Inflammation drives Crohn's disease, says study
A new study shows that inflammation drives dysbiosis, Gram negative proliferation and E. coli invasion.
Inflammation -- not genetic susceptibility -- drives the growth of intestinal bacteria and invasive E. coli linked to Crohn's disease (CD), reports a new Cornell study.
Scientists have long wondered about the role of bacteria in CD. Recent studies have shown marked changes in the composition of the intestinal bacteria in people with CD, leading researchers to ask: Are microbial abnormalities a direct consequence of genetic abnormalities linked to Crohn's and precede and initiate inflammation, or does intestinal inflammation bring on the bugs?
Inflammation, in fact, drives microbial imbalances (dysbiosis) and the proliferation of a specific type of E. coli that is adherent, invasive and found in the ileum, reported Cornell researchers July 31 in PLoS (7). And genetics, they said, do play a role in determining the threshold and magnitude of dysbiosis in response to acute inflammation induced by environmental triggers.
This study also reports that a common therapy directed against intestinal inflammation decreases dysbiosis. In addition, the study found that the lack of a receptor that helps recruit T cells, which are needed for cell-mediated immunity, to the gut also decreases inflammation and dysbiosis, offering a new option for therapeutic intervention.
"Today, remission is our mission," said Kenneth Simpson, professor of small animal medicine at Cornell's College of Veterinary Medicine and principal investigator. "Crohn's disease is a highly complex condition that finds its strength in the combination of negatives: environmental factors, genetic mutations and immune system malfunctions. Ultimately, there may be a cure. Until then, we need to find ways to relieve suffering."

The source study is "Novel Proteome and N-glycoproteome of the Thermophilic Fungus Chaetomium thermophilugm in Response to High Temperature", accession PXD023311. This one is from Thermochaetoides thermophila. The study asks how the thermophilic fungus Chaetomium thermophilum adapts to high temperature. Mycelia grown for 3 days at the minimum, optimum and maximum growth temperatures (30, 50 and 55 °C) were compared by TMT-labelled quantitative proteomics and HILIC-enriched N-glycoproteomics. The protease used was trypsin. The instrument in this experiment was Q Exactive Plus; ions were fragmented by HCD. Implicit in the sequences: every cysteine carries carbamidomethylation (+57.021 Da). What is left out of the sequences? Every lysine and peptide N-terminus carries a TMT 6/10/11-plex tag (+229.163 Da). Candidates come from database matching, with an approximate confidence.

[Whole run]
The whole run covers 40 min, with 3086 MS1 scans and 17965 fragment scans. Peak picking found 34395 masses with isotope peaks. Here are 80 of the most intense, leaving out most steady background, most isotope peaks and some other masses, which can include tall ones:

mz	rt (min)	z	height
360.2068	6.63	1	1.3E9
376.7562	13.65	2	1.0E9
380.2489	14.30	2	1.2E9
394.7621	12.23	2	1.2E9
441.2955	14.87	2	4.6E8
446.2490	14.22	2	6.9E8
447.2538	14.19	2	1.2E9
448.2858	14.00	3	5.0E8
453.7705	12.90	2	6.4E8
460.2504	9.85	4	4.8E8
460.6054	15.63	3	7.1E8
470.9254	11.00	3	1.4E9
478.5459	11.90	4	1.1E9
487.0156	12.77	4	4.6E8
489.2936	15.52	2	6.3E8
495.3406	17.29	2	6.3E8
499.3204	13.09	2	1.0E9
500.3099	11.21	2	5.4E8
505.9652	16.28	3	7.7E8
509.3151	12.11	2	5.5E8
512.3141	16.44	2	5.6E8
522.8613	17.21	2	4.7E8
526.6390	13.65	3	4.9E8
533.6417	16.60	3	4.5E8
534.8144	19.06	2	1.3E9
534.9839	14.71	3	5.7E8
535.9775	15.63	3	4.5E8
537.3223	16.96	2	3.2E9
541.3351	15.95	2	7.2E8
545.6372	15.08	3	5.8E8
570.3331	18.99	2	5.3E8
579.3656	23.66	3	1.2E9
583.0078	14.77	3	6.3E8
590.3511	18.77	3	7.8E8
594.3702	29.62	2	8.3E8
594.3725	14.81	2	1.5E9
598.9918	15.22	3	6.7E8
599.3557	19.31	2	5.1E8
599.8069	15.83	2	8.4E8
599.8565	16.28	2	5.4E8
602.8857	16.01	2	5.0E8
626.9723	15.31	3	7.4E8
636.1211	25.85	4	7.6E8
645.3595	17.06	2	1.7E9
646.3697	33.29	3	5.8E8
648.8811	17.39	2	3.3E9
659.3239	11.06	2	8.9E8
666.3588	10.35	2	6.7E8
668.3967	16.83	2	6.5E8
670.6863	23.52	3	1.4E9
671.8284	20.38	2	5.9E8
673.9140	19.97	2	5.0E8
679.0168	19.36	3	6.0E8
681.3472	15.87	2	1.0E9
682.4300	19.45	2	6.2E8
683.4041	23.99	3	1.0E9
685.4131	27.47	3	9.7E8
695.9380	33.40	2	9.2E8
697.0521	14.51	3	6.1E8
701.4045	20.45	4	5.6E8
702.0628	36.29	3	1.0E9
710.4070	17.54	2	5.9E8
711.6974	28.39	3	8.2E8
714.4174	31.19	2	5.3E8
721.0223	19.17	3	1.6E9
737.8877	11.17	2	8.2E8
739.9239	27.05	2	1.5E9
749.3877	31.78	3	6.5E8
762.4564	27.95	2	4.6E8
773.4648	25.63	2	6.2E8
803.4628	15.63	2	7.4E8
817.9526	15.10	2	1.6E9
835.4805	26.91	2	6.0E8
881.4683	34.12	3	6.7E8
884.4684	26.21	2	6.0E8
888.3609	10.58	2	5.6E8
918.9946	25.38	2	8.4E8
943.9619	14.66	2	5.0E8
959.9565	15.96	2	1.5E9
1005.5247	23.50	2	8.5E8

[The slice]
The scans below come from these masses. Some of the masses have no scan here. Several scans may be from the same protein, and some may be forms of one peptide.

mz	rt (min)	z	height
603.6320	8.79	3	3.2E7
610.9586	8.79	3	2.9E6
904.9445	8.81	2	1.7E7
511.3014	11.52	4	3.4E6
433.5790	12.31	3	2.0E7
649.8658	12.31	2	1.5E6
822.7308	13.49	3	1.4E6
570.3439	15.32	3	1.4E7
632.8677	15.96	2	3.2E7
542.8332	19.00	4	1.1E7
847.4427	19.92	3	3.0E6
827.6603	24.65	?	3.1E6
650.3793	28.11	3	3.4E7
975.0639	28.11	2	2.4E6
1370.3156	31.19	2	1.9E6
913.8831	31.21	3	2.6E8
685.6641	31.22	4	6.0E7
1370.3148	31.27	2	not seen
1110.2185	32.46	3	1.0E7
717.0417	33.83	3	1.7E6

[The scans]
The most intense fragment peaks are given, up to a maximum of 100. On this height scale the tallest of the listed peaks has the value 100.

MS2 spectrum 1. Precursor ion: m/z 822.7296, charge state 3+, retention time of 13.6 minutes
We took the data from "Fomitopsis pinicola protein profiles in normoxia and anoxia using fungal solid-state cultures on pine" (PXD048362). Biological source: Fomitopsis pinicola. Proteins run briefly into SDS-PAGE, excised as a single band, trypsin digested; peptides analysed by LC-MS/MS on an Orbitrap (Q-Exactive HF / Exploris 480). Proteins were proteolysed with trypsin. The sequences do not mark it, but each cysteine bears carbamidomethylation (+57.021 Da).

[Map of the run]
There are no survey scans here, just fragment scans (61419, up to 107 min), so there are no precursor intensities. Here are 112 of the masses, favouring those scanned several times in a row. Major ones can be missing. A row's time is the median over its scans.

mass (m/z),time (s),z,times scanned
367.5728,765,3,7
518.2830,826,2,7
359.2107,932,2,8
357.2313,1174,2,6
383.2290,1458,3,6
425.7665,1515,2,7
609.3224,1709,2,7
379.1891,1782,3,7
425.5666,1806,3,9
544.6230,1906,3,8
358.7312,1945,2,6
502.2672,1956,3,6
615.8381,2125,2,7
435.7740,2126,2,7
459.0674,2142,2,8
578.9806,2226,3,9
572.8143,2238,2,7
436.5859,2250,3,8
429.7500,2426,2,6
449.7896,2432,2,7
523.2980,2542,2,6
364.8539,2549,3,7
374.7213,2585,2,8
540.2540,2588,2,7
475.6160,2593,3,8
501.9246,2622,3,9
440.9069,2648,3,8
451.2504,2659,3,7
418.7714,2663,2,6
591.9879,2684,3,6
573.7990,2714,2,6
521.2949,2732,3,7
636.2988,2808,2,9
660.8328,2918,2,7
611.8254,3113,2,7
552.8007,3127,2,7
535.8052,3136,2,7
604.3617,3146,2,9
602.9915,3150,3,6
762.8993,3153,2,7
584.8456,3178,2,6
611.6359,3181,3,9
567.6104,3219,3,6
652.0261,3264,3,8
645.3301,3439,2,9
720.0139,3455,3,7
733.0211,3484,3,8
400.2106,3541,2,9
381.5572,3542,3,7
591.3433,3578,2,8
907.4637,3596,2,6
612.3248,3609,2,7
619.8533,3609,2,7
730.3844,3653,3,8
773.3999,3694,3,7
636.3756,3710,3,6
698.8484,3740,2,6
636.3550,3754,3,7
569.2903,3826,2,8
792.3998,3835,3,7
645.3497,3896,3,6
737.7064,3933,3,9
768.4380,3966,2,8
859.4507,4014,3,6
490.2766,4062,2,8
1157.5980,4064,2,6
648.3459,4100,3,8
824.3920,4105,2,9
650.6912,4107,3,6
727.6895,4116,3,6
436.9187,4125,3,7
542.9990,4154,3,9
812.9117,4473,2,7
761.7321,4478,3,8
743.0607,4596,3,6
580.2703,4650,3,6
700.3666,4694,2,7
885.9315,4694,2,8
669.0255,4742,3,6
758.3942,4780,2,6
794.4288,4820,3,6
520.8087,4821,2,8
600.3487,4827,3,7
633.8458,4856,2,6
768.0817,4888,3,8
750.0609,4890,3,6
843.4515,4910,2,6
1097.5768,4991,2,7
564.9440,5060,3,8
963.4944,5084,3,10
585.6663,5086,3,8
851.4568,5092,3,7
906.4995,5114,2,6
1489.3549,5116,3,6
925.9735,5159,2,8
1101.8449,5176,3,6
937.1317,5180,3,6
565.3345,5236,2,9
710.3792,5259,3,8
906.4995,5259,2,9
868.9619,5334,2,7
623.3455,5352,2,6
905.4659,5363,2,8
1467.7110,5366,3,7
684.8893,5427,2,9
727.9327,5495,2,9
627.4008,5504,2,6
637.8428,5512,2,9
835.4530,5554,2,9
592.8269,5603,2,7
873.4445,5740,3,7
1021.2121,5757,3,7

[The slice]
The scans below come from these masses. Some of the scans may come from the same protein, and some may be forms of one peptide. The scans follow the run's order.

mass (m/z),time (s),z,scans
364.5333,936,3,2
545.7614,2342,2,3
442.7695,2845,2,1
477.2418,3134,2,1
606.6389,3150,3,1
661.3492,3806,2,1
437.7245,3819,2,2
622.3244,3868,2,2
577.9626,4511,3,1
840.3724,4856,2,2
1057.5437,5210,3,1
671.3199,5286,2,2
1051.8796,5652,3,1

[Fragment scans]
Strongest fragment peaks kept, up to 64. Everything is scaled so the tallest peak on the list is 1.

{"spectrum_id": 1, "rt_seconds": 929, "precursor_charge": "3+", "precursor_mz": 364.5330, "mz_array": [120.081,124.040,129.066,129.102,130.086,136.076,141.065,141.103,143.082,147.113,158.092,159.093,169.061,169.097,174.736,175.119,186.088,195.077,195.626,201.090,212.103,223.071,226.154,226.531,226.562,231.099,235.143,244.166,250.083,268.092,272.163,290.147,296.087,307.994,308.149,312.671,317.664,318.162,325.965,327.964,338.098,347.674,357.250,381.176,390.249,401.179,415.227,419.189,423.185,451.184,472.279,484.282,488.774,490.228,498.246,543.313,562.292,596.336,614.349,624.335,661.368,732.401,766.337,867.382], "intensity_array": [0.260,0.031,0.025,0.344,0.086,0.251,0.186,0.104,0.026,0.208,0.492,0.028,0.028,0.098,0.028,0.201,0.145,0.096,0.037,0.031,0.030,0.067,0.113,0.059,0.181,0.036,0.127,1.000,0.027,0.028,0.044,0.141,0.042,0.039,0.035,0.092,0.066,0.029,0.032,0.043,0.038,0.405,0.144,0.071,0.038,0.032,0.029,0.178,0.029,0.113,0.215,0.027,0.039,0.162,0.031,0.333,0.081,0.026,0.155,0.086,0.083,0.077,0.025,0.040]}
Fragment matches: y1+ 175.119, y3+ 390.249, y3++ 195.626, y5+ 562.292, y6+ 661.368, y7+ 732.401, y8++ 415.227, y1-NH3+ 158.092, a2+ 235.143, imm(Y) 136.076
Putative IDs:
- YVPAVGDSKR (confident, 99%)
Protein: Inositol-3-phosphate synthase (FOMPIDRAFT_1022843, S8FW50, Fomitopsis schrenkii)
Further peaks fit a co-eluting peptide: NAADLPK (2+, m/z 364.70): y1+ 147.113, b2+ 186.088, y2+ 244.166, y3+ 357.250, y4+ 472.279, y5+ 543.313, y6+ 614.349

CD is a chronic debilitating inflammatory bowel disease that involves a complex interaction of host genes, the immune system, the intestinal microbiome and the environment. Afflicting more than half a million people in North America, CD can trigger mild to severe diarrhea, fever, fatigue, anemia, reduced appetite and weight loss.
To mirror the complex nature of the disease, Simpson's team designed a study that incorporated inflammatory triggers related to relapse of CD and ileal inflammation. Unlike previous studies that have focused on colonic or fecal dysbiosis, the team focused on ileal dysbiosis, which is prevalent in 70 percent of CD cases. Also novel to this study, the team used a variety of contemporary techniques to generate a comprehensive picture of the composition and spatial distribution of the ileal microbiome. Particular attention was paid to pinpointing the number, pathotype and location of E. coli associated with intestinal inflammation in people, dogs and mice.
"Our findings clearly demonstrate that inflammation drives ileal dysbiosis and proliferation of CD-associated adherent invasive E. coli. Further, in the context of a patient with Crohn's, we found that the host genotype and therapeutically blocking inflammation both impact the onset and extent of ileal dysbiosis. These novel findings are of high relevance to Crohn's disease."
The investigation leveraged the knowledge and resources of researchers in the labs of Erik Denker, Dwight Bowman and Sean McDonough labs. Building on findings in patients with Crohn's disease evaluated by Dr. Ellen Scherl's group at Weill Cornell Medical College, this collaboration shed new light on this debilitating disease.
"It appears that we harbor our own powder keg," said Simpson. "The bacteria are already seeded. It's what controls the relative balance between the different species of bacteria and their numbers, relative proportions, our ability to deal with them, and the cross-talk between the bacteria and host that is important."
Journal reference: PLoS ONE
Provided by Cornell University
- Cornell scientists link E. coli bacteria to Crohn's disease Aug 08, 2007 | not rated yet | 0